Not-for-profit trying to buy former Freestyle Music Park property, some still hold out hope for theme park return

dbryant@thesunnews.comApril 24, 2013 

— The former Freestyle Music Park, which has sat dormant for the past three summers, might get some new life soon.

Abiding Village, a 5-year-old not-for-profit that offers arts classes for youth and other outreach from its center in Fantasy Harbour, aims to raise $10 million to buy the park’s 150 acres, including buildings, to expand its offerings, the not-for-profit says, adding that it would not buy the rides.

Abiding Village, which is an arm of Christ United Methodist Church that also operates in Fantasy Harbour near the closed theme park, said it must raise the money by May 12, Mother’s Day, to make the purchase.

Dirk Vader, an attorney representing the theme park’s owners, declined Wednesday to talk about plans for the theme park property or confirm that it is in negotiations with Abiding Village.

“We do not give any interviews, sorry about that,” he said.

Horry County Councilman Gary Loftus, whose district includes the theme park property, and neighboring businesses in the area haven’t heard much about what’s next for the property, though they all said they want some activity there soon. Some are still hopeful that the theme park might return, and a consultant is researching that idea to potentially pitch to a group of investors.

Abiding Village, which now operates an arts center offering free classes in the former Waccamaw Pottery shopping center, has a multi-phase vision for the sprawling theme park property that would include a business center that would pair local business leaders with young budding entrepreneurs, a Christ-centered private school and a shopping and dining complex run by the products of its business center, said Jess Sagun, director of Abiding Village.

As of Wednesday morning after about a week of fund-raising, Abiding Village had nearly $75,000 of the $10 million needed, according to the group’s website.

“We’d be crazy not to try,” Sagun said. “It would be foolish not to pursue it.”

Jeff Dunn, pastor of Christ United Methodist Church, said the church will not go into debt to buy the park property. He said that contributors can specify that their donation only be used for the park property purchase, and they will receive a refund if Abiding Village doesn’t raise enough money to buy the property. Donations can be made through the website,

Though still less than 1 percent towards its goal and less than three weeks until deadline, Sagun said she is confident that God will make this happen.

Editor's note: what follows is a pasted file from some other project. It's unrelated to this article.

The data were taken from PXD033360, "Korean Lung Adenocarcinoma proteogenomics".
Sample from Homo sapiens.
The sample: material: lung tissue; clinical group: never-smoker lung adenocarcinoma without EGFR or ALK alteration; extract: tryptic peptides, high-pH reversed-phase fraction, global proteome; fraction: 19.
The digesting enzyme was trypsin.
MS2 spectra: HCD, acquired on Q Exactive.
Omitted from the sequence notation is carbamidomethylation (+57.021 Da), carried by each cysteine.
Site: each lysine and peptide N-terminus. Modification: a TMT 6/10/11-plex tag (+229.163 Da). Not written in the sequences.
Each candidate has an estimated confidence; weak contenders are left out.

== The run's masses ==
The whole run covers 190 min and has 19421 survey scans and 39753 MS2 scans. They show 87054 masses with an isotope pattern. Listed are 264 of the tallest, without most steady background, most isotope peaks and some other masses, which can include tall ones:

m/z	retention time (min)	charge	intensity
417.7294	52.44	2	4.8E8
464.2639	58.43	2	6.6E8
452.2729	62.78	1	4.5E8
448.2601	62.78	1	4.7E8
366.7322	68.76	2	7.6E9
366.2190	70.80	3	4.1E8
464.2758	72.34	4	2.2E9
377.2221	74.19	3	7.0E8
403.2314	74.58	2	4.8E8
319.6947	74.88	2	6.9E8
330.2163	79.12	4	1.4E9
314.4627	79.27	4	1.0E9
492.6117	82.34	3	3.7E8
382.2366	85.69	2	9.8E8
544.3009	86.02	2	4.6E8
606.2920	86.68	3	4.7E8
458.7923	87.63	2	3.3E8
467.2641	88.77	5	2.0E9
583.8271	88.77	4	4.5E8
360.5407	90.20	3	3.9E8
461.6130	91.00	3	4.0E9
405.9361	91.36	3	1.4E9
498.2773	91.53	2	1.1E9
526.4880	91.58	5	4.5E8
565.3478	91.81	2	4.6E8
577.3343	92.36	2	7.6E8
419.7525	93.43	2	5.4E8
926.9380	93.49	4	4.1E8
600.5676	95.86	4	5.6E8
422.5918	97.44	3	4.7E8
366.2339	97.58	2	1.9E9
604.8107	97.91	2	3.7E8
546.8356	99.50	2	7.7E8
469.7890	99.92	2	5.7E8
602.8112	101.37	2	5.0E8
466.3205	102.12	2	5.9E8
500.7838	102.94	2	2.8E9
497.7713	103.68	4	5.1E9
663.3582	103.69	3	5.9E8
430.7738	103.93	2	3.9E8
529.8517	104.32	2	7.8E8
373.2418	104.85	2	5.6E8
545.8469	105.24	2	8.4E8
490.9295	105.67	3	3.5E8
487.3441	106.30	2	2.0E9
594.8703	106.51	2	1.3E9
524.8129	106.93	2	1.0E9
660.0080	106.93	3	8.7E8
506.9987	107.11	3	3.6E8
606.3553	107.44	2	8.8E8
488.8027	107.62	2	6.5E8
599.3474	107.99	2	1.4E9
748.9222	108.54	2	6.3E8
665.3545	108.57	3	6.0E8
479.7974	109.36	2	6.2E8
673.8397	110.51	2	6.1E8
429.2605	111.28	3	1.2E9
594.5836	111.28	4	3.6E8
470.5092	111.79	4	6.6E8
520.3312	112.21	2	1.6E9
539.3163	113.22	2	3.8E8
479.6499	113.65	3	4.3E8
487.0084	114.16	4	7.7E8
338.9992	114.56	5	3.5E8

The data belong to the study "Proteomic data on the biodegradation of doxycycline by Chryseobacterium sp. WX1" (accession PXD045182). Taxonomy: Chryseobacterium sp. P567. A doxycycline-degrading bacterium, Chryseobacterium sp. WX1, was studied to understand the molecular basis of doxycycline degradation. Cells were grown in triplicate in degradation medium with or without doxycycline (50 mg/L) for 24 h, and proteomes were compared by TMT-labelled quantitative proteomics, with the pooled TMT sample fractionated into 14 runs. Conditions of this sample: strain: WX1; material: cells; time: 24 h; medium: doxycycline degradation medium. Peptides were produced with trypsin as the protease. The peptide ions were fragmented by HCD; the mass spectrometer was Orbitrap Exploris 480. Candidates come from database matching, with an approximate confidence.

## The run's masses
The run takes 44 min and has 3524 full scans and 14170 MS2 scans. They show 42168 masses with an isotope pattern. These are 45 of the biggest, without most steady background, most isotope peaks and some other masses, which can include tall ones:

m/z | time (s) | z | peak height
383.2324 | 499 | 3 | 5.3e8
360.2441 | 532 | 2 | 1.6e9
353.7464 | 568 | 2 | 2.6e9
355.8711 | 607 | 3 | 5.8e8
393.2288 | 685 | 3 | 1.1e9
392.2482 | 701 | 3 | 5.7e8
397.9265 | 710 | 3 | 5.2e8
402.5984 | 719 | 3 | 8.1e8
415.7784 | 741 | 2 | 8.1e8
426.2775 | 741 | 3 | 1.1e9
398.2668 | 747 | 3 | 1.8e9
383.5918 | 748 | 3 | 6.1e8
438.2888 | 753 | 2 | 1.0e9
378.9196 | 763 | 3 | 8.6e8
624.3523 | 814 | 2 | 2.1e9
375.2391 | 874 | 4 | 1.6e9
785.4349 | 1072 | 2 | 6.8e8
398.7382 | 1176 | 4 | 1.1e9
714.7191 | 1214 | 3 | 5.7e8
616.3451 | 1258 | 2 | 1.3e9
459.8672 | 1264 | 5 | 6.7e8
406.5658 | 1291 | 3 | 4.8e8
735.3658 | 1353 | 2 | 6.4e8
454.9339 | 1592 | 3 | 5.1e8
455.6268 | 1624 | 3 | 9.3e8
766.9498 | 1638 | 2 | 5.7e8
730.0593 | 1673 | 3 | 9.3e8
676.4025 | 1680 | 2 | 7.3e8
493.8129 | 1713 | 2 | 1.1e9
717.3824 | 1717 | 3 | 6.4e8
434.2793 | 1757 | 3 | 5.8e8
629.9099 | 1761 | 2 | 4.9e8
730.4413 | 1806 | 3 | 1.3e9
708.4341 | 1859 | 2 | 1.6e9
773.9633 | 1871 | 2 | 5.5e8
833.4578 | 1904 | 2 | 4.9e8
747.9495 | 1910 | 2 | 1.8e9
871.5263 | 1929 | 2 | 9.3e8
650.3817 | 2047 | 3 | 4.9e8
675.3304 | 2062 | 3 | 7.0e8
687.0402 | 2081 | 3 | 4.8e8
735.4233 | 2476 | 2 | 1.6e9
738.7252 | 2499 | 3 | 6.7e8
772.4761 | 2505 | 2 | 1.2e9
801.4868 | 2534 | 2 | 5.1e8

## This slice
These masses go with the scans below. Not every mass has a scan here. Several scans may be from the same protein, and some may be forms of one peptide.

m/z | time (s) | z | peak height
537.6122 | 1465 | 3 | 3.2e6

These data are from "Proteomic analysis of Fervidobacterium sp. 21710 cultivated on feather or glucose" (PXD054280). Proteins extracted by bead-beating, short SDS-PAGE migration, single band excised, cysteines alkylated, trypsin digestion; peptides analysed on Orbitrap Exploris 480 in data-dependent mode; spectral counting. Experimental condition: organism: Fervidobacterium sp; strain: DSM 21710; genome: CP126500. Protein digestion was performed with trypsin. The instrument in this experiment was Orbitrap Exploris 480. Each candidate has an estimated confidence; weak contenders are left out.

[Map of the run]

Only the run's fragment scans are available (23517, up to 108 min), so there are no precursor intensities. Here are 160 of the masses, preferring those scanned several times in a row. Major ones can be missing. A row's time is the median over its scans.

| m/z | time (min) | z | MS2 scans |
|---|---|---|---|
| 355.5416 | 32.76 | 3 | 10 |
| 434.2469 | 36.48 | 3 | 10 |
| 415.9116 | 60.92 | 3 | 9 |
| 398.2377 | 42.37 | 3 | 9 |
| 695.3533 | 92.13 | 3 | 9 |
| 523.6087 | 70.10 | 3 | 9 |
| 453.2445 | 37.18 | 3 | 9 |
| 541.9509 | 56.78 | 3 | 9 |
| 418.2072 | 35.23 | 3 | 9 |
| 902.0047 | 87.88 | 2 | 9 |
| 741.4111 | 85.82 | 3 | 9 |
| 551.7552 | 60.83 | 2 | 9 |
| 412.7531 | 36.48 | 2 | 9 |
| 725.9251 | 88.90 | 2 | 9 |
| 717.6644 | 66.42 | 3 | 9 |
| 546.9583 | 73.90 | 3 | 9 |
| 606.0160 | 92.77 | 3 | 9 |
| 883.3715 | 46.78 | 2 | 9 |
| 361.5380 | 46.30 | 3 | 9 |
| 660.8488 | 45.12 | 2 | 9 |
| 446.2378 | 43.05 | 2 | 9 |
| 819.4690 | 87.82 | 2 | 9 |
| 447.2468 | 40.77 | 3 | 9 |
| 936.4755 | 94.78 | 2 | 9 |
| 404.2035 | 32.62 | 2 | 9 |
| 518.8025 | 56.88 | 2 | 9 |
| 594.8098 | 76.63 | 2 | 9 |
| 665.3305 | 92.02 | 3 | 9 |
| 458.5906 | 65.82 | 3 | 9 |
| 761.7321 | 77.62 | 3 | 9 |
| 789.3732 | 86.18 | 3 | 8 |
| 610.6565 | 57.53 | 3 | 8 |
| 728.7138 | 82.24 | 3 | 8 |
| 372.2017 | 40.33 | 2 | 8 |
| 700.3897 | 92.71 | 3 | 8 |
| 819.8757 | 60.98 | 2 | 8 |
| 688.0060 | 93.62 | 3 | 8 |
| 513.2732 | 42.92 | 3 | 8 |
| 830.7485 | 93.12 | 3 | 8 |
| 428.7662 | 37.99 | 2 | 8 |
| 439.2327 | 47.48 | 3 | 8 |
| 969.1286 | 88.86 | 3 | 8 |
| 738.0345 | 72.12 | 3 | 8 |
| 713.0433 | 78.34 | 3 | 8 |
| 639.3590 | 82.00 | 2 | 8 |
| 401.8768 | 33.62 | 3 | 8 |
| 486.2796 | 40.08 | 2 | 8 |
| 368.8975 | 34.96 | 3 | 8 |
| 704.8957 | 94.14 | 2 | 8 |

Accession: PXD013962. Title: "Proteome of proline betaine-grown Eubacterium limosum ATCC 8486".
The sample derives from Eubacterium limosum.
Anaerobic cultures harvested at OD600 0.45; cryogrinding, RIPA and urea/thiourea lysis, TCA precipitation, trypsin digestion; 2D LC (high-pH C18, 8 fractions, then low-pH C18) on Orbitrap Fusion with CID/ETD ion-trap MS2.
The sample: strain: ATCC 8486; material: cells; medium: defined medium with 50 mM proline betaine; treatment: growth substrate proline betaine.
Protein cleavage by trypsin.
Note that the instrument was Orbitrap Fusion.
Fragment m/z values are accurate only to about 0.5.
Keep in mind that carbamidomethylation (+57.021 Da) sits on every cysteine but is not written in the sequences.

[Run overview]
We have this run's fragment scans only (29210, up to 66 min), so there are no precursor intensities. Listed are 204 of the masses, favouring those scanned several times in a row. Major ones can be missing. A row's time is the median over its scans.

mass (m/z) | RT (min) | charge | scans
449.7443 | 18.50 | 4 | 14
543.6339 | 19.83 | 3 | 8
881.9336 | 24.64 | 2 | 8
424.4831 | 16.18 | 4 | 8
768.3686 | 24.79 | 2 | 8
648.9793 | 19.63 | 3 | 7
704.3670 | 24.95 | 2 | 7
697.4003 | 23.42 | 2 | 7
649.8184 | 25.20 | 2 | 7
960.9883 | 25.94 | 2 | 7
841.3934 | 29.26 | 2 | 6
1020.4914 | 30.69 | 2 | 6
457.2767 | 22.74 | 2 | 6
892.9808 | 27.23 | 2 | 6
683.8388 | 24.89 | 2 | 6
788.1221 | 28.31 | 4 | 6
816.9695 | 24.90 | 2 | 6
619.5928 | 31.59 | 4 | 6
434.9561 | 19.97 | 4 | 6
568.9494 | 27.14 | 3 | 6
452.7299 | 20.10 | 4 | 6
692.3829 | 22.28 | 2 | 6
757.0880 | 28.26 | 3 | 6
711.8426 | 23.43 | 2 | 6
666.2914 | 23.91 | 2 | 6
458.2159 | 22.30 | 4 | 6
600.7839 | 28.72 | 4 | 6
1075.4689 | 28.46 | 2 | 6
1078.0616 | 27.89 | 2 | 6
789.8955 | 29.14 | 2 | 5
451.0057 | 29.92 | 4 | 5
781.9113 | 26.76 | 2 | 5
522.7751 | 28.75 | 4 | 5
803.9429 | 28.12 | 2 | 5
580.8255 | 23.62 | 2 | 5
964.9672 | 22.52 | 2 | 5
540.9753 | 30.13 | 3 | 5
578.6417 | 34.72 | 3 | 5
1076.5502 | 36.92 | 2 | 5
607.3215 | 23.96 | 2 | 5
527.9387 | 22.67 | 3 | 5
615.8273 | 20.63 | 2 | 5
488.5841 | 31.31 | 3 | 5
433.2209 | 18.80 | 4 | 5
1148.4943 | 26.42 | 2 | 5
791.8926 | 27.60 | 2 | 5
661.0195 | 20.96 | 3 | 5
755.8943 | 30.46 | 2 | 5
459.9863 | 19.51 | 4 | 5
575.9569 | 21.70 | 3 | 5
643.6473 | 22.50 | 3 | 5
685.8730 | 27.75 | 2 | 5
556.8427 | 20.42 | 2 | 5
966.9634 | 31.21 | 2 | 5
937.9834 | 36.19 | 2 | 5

“I’m excited to see how he does it,” she said.

The theme park has sat unused since closing after the 2009 summer season. The park, which officials said cost $400 million to build, debuted in 2008 as Hard Rock Park, was bought out of bankruptcy for $25 million in early 2009 then reopened as Freestyle Music Park for summer 2009. Freestyle also failed and closed after one season.

If those owners had stuck with the theme park and continued to run it, Freestyle was scheduled to have its first profitable year this summer, said Martin Durham, who oversaw entertainment at Hard Rock Park and Freestyle Music Park and is now the property manager at the former Waccamaw Pottery, which is amid a plan to renovate, rebrand and bring in more tenants. The shopping center sits just feet from the closed theme park.

In August 2011, the theme park’s mortgage holders took control of the property with the goal of finding a buyer or operator who could reopen it in time for the summer 2012 season. At the time, the park’s attorneys said the owners didn’t want to sell off the rides, but Abiding Village officials said the rides would be removed before they purchased the park land and buildings.

Vader, the park’s current attorney, declined to answer any questions, including what its intentions are for the rides.

Durham hasn’t given up hope that the theme park could still work.

“I’d love to see a park open back up, even if it was a seasonal park,” Durham said. “It’s a shame after all this time that they haven’t been able to put a deal together for somebody to come in and open it up. It’s hard to fathom. An attraction like that should be very popular in this market.

“I would love to see it open back up, for Myrtle Beach’s sake.”

There might be a group of investors interested in doing just that. Jeff Patterson, a consultant with 10 years of resort development experience, is gathering details about the park to possibly pitch it to a group of investors he works with. Patterson moved here in July, and the theme park caught his attention.

“My first thought was how could something like that fail? It looks pretty cool,” Patterson said. “It seems to me that Myrtle Beach should be able to support this kind of park. My gut tells me there’s enough tourists that come to Myrtle Beach that a park like that done a little differently should be able to be a thriving business.”

He said he might know more about whether the investors might pursue it in the coming week.

Though Durham prefers the theme park return, he said he sees potential if Abiding Village were to buy it.

“Anything is better than it sitting there like it is,” Durham said.

Contact DAWN BRYANT at 626-0296 or at or follow her at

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